Poems of Paul Celan by Paul Celan or Paul Celan: Poet, Survivor, Jew by John Felstiner
- A Holocaust survivor, Celan turned to poetry in an attempt to cope with the atrocities he faced while imprisoned. He is known as THE writer of the Holocaust and he's brilliant; and the poems are NOT pretty. The first is a collection of his poetry. The second is a biography that is fantastic.
- Another survivor, of Dachau and Auschwitz, Borowski wrote a collection of short stories to chronicle his experiences during the Holocaust. They are brutal and concise and completely worth reading.
- A work of fiction, Foer crafts a beautifully brilliant story of discovery and adventure. The character, also named Jonathan Safran Foer, sets out to find the woman who may have saved his grandfather from the Nazis. It's heartbreaking, heartwarming, hilarious, and just plain awesome. The movie is fantastic as well.
- If you haven't read this book, do so now! Zusak weaves a beautiful story about Liesel, one of the most touching characters I've read in a long time, and her relationship with her foster family, a boxing Jew, and books during World War II. Also, it's narrated by Death, so that makes it awesome. Though technically not Holocaust Literature, I'm counting it.
- Probably the preeminent account of life in Auschwitz, Levi chronicles his ten month captivity, sparing nothing for the reader. Despite the atrocities, there are moments of humor to be found and it's a testament to the resilience of the human spirit. It's a must read.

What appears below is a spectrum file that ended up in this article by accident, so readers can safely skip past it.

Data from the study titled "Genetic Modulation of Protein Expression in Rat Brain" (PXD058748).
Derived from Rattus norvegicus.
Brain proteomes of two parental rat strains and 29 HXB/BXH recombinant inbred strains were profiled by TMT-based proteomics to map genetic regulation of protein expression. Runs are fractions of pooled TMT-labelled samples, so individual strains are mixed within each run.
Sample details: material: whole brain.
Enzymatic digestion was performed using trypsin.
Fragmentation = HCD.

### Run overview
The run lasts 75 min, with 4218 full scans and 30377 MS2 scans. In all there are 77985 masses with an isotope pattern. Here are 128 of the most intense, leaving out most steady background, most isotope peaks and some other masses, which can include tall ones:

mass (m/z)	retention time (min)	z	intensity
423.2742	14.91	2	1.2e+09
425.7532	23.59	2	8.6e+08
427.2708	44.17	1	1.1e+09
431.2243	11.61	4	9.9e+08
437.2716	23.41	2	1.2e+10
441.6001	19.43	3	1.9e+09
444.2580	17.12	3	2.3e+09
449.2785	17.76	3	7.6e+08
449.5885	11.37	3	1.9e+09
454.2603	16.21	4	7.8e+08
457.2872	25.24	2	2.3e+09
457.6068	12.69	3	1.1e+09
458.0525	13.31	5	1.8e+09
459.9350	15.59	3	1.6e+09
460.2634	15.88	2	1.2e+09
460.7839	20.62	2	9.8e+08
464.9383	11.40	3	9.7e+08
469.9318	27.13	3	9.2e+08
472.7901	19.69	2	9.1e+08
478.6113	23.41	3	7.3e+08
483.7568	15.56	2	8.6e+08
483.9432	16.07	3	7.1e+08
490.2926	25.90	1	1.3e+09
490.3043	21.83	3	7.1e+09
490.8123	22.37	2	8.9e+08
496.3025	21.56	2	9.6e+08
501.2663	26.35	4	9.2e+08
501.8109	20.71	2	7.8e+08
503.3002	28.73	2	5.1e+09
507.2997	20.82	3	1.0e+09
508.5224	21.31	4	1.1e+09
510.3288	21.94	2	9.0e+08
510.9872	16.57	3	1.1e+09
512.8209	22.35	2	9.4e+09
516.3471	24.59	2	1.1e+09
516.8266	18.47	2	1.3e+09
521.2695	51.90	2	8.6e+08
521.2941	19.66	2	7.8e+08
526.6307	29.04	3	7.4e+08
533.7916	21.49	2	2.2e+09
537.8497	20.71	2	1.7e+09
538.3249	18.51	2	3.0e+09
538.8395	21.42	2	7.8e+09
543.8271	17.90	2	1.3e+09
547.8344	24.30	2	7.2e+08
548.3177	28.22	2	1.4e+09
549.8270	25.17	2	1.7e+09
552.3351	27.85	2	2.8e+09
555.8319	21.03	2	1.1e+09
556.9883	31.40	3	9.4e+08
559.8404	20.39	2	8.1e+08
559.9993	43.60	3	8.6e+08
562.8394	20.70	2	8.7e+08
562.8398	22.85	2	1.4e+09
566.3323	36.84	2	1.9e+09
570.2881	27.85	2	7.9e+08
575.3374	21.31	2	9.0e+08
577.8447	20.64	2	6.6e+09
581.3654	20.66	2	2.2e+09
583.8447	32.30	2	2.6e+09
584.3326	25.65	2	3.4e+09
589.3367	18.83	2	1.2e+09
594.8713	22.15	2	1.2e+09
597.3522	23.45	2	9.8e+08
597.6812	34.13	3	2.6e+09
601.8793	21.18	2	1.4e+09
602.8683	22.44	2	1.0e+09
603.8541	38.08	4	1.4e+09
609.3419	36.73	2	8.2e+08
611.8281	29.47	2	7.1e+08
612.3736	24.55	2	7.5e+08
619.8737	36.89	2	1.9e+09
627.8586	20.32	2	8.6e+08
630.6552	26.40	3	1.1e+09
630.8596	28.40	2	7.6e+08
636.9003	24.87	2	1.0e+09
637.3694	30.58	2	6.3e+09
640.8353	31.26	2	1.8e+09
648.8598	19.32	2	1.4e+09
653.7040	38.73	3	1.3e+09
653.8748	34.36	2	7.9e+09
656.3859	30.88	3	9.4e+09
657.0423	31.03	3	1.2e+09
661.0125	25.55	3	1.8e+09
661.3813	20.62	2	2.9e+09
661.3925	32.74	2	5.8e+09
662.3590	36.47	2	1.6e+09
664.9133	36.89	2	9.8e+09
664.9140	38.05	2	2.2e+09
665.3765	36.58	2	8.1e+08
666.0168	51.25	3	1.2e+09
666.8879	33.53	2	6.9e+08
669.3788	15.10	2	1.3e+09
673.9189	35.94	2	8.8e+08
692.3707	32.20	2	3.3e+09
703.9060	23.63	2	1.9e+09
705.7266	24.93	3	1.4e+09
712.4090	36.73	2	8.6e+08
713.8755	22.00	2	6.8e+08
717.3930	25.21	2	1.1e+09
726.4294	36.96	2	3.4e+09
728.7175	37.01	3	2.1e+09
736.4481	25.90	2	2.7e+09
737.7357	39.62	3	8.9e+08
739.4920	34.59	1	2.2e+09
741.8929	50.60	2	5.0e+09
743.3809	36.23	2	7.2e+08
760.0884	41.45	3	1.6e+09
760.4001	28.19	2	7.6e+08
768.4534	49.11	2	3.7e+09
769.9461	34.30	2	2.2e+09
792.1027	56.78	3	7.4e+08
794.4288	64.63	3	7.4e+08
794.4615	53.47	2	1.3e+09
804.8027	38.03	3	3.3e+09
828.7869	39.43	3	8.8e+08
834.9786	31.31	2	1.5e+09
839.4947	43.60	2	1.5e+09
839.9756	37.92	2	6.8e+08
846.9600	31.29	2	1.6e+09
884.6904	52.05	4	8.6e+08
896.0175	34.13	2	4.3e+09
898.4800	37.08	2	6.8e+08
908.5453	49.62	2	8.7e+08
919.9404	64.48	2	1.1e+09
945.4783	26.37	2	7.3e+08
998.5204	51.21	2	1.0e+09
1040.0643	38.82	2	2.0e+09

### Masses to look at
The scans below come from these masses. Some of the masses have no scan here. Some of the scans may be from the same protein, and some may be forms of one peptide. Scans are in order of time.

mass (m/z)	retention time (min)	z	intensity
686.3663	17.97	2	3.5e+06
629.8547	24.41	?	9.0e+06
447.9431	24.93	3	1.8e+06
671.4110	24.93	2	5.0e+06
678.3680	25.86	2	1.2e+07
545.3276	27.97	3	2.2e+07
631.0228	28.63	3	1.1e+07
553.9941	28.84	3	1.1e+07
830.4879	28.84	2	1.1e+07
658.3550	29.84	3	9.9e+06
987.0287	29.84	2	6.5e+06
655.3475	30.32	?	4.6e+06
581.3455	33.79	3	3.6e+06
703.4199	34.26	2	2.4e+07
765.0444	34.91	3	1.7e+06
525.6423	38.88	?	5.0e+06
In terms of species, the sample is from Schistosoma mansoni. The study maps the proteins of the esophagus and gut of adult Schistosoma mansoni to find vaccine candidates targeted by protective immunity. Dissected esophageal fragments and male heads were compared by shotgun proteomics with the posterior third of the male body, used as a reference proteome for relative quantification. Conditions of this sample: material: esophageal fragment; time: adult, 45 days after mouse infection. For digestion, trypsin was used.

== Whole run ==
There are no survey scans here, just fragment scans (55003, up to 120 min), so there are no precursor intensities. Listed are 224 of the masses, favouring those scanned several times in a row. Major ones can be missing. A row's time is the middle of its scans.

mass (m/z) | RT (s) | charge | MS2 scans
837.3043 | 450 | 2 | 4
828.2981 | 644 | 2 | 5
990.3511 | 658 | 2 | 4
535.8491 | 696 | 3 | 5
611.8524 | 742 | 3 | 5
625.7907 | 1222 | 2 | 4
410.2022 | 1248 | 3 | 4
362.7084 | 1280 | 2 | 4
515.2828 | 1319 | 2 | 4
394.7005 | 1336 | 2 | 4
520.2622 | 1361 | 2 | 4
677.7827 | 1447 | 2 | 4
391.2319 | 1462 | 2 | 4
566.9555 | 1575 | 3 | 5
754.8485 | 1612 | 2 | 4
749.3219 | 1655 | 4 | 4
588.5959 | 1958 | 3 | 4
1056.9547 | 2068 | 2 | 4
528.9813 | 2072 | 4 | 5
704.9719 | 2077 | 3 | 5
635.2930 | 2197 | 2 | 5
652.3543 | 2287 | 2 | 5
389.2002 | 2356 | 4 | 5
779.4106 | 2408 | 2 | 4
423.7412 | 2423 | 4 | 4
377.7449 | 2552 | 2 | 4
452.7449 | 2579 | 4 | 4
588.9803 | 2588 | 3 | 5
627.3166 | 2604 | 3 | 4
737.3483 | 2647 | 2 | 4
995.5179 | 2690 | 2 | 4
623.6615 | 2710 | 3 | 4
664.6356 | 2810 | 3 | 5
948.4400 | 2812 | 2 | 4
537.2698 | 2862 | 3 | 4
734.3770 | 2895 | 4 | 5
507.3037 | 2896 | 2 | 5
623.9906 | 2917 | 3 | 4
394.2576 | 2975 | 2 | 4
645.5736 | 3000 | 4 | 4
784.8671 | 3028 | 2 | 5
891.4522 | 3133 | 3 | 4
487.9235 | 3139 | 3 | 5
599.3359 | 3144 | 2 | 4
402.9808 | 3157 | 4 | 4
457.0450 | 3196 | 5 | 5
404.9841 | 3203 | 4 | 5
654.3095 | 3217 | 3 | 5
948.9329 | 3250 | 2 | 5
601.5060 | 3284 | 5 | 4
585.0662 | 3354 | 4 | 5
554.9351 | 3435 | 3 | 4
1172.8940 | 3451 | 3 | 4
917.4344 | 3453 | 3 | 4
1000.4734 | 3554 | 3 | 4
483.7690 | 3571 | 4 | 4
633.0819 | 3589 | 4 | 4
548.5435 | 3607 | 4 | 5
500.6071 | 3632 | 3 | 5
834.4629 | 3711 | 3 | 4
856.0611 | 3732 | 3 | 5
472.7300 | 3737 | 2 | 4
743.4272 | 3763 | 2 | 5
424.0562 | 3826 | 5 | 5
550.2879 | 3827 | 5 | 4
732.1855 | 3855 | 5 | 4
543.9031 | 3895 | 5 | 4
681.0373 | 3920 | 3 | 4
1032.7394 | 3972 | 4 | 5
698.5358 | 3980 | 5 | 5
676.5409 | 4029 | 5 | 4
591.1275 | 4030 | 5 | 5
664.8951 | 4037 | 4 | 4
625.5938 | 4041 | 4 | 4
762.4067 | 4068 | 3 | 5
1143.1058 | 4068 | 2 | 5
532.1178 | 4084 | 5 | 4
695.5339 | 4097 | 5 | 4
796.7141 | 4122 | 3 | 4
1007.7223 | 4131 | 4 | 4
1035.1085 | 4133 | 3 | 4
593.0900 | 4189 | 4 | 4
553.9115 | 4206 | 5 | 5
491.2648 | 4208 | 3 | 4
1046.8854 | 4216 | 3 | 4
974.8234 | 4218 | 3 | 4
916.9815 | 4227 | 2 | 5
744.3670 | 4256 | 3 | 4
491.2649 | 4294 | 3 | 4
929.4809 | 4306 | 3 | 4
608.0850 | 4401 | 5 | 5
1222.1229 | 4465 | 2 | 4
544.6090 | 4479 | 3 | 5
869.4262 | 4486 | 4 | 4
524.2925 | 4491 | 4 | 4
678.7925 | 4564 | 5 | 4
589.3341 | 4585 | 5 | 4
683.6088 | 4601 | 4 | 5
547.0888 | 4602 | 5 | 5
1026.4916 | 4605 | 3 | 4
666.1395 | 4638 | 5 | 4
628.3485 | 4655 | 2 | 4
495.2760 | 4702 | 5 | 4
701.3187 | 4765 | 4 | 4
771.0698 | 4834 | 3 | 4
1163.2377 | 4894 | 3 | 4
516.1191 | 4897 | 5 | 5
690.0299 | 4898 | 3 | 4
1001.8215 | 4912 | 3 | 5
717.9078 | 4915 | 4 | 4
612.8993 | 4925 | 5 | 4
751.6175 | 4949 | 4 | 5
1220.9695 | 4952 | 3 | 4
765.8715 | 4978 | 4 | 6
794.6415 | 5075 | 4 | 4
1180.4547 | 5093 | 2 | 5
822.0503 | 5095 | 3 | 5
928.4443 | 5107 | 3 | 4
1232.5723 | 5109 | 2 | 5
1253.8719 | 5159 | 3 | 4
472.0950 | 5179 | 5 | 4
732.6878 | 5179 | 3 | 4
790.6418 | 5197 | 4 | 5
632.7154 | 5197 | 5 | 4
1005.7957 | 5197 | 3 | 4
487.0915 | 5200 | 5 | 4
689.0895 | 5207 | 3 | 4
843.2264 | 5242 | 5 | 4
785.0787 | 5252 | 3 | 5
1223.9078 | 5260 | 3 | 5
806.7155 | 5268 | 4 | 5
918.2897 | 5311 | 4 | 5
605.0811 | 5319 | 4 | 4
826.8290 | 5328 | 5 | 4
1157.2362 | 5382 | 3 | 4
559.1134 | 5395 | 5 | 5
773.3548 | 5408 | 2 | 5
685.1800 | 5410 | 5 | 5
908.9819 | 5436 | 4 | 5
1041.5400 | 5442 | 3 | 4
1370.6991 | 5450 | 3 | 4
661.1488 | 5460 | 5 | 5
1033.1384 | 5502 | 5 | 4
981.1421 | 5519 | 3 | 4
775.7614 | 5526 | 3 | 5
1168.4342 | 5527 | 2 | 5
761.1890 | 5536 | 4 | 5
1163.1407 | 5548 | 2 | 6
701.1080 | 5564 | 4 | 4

- A fractured novel incorporating photographs in unexpected places, Sebald weaves a tale of history, loss, memory, and the Kindertransport. It's a beautifully dense novel, written in two paragraphs...yeah...two paragraphs, that is a testament to Europe's "avoidance system" and is nearly impossible to put down.
- Incorporating his experiences as a Holocaust survivor, along with those he treated in his practice, Frankl utilizes his psychiatric abilities to convey how suffering is unavoidable but that there are ways to cope with the atrocities life deals us. The term logotherapy, the notion that the discovery and pursuit of what we find personally meaningful is what drives us, is attributed to Frankl and he lays this out in the book. This book will change your life if you let it.
- Bohjalian's novel follows a group of people, thrown together, attempting to cross from Poland to the British and American lines during the last few months of World War II. The group includes Prussian aristrocrats, a POW, and a Wehrmacht corporal (or is he?). It is a wonderfully written novel.
- In Night, Wiesel lays out his and his father's experiences as prisoners in Auschwitz and Buchenwald. A short novella, it is incredibly powerful from the very beginning. Not only are you able to see the decline of the war, the people, and hope, you are also shown just how such situations cause a massive decline between family members.
- A work that blends memoir, reporting, mystery, and scholarly detective work, Mendelsohn details how the disappearance of six family members during the Holocaust overshadows the family decades later. Upon discovering letters written in 1939, he sets out to discover what happened to those family members. It highlights the inconsistency between history and the stories that are passed along.
- A graphic novel featuring animals instead of humans, it tells the story of Spiegelman's father and his experiences in a concentration camp. It also highlights the relationship between survivors and their children. The novel is groundbreaking and important and worth reading.
Have you read much Holocaust Literature? And, if so, what springs to mind?
Also, look for next week's top ten: Books I'm Not Sure I Want to Read